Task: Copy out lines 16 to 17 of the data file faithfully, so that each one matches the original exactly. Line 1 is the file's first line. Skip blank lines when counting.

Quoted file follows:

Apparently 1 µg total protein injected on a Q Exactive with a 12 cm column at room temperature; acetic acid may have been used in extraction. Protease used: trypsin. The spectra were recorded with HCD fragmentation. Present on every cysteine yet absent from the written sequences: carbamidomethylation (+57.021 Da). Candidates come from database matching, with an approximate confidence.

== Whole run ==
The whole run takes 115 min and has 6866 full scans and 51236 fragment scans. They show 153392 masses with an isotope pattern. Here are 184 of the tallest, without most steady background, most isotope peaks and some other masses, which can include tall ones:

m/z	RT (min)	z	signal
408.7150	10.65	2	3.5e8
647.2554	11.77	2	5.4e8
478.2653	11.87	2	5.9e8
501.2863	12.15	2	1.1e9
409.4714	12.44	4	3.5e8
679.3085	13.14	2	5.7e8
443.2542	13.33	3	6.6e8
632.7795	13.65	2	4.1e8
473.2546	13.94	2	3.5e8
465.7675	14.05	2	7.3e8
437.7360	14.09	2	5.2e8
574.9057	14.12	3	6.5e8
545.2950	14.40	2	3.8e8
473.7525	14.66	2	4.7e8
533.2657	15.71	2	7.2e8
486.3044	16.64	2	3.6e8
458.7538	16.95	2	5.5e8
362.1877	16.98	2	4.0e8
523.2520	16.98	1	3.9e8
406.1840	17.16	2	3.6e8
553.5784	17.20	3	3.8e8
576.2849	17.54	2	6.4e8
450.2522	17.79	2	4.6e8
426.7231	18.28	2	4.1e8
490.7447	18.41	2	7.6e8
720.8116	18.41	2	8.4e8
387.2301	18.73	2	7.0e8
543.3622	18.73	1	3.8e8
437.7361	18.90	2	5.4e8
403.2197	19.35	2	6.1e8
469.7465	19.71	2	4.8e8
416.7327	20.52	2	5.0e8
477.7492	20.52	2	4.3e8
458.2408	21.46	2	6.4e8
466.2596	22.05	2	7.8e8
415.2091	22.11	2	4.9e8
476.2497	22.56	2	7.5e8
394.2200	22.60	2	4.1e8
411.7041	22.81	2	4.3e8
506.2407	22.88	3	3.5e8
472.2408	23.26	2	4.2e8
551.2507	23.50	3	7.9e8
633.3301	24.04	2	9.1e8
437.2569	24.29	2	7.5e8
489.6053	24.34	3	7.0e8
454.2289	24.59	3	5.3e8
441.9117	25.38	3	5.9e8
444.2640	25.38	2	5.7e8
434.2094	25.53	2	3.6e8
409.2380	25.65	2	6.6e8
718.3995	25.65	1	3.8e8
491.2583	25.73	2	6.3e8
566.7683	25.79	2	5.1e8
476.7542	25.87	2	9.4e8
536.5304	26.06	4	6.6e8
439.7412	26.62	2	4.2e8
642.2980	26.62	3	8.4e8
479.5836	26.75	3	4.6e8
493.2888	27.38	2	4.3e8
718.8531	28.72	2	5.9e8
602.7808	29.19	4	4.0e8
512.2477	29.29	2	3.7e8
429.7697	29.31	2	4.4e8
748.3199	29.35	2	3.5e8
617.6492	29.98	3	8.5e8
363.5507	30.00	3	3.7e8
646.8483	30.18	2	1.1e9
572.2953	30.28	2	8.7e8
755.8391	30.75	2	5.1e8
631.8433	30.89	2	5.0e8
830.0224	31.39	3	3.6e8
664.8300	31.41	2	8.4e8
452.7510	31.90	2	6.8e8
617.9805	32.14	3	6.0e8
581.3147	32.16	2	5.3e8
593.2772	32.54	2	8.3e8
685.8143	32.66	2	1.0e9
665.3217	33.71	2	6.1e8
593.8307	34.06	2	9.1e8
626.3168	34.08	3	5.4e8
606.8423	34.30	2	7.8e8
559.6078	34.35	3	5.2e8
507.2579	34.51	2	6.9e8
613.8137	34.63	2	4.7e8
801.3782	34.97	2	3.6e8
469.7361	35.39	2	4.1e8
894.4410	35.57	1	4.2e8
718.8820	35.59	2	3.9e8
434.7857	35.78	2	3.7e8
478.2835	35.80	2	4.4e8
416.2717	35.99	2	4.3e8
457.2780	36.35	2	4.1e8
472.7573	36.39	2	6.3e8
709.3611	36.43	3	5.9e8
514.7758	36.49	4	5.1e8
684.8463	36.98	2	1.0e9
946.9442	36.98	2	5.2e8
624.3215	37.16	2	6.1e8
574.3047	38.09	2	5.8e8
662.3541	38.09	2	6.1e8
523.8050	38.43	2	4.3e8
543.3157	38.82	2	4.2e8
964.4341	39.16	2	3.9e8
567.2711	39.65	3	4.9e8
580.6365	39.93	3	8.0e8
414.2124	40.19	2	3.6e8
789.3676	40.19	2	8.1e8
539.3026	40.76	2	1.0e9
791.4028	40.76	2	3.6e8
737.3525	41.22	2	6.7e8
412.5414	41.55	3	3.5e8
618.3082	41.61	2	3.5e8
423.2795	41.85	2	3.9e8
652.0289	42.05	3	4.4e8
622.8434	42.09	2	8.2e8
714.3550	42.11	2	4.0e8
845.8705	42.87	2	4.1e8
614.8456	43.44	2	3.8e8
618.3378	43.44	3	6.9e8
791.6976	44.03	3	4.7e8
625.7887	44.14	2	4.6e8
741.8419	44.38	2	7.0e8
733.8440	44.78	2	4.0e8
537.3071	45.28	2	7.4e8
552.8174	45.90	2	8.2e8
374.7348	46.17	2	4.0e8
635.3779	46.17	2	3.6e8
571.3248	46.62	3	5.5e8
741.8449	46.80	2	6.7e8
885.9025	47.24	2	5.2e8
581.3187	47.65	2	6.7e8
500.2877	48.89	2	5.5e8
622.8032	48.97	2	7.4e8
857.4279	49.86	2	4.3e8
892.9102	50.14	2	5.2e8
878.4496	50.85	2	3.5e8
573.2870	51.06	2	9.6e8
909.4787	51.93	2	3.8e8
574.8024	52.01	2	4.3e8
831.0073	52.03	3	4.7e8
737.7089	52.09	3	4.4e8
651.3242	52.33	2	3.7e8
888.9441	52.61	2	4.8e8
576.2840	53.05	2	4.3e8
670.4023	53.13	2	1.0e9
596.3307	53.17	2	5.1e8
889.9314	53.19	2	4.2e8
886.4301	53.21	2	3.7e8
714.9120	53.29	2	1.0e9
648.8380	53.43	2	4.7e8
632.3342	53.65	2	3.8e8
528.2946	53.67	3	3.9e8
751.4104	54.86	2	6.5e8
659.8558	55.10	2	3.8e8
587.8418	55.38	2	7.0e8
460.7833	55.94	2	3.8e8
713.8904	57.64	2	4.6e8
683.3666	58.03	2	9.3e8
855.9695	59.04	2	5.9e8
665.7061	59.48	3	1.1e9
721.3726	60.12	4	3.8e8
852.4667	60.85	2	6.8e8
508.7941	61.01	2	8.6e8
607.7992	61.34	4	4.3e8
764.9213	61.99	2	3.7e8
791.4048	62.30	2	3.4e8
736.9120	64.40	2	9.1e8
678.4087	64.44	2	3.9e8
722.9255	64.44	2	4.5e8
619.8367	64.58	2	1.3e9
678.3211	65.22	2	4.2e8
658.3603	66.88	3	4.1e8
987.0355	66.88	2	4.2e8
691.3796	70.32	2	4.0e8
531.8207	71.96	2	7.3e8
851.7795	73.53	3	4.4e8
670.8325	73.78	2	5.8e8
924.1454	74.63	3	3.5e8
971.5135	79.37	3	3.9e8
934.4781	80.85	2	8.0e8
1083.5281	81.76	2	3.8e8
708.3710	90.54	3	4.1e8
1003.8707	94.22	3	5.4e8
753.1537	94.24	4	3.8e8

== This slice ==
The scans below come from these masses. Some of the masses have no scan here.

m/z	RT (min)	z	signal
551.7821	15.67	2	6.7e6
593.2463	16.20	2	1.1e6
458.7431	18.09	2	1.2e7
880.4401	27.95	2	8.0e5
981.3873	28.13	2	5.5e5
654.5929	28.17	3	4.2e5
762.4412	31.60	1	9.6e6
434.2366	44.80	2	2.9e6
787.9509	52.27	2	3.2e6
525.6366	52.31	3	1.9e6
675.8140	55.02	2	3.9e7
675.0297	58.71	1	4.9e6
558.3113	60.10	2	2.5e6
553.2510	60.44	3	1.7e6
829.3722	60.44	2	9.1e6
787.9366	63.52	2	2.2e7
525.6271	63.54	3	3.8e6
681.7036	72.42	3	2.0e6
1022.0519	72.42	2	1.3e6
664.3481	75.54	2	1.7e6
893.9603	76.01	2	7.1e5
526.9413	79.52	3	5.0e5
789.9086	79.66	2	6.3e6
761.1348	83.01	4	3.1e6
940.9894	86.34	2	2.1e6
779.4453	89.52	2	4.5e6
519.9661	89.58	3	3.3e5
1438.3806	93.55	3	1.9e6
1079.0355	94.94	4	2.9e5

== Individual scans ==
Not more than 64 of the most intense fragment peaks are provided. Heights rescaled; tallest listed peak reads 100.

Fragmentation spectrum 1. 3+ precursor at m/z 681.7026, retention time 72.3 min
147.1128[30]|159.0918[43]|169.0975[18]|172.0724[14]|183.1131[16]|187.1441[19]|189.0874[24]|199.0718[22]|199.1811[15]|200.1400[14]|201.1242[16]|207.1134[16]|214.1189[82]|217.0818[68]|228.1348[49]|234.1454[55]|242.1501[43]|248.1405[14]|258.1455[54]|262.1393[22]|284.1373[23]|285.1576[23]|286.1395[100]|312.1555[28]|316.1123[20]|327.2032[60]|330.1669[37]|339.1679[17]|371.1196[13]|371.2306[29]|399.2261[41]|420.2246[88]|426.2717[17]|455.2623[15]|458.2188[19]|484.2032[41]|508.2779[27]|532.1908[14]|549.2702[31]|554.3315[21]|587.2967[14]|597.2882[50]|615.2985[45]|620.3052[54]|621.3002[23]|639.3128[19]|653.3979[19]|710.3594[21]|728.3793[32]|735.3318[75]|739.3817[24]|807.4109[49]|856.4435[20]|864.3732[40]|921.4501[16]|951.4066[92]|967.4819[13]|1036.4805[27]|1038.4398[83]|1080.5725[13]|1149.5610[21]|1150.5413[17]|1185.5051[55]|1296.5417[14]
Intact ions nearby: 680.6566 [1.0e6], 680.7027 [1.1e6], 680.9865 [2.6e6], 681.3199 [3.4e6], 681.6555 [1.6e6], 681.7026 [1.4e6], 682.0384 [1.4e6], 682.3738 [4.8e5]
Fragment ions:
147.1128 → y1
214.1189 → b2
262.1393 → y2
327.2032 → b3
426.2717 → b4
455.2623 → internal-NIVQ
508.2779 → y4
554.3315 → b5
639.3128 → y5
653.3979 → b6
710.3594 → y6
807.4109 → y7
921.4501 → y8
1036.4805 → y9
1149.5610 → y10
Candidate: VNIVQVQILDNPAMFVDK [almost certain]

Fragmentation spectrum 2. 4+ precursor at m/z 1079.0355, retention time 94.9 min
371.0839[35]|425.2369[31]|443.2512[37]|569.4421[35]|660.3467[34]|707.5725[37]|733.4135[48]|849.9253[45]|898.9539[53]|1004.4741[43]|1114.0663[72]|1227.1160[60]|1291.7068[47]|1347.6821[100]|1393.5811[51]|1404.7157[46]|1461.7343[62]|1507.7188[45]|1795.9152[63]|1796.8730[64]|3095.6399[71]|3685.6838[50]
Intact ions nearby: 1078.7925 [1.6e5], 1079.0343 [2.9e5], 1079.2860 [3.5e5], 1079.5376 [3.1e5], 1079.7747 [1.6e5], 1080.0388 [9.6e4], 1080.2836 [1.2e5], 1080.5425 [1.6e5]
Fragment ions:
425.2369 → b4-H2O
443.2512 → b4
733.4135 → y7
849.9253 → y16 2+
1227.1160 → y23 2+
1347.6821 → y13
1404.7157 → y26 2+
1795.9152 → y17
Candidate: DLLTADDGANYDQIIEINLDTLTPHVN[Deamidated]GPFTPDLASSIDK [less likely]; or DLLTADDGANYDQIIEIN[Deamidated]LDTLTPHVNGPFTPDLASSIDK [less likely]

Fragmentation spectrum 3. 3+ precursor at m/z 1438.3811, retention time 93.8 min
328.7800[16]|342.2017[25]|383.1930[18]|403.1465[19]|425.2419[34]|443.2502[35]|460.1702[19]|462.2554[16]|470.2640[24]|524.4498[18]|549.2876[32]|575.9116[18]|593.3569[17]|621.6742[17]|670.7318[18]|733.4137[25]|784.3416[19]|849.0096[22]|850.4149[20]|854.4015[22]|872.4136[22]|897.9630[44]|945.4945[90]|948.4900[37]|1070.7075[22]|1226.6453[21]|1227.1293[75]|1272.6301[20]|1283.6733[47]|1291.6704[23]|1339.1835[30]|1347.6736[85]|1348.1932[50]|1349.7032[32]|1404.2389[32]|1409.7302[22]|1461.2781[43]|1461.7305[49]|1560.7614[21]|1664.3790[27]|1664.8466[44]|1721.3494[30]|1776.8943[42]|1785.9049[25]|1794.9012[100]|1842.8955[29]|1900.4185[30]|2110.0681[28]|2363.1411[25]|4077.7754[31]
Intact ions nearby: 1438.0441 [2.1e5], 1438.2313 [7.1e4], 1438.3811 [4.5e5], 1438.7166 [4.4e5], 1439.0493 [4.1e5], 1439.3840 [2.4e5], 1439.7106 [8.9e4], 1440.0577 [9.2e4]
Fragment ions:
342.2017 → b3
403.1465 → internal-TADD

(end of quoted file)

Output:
574.9057	14.12	3	6.5e8
545.2950	14.40	2	3.8e8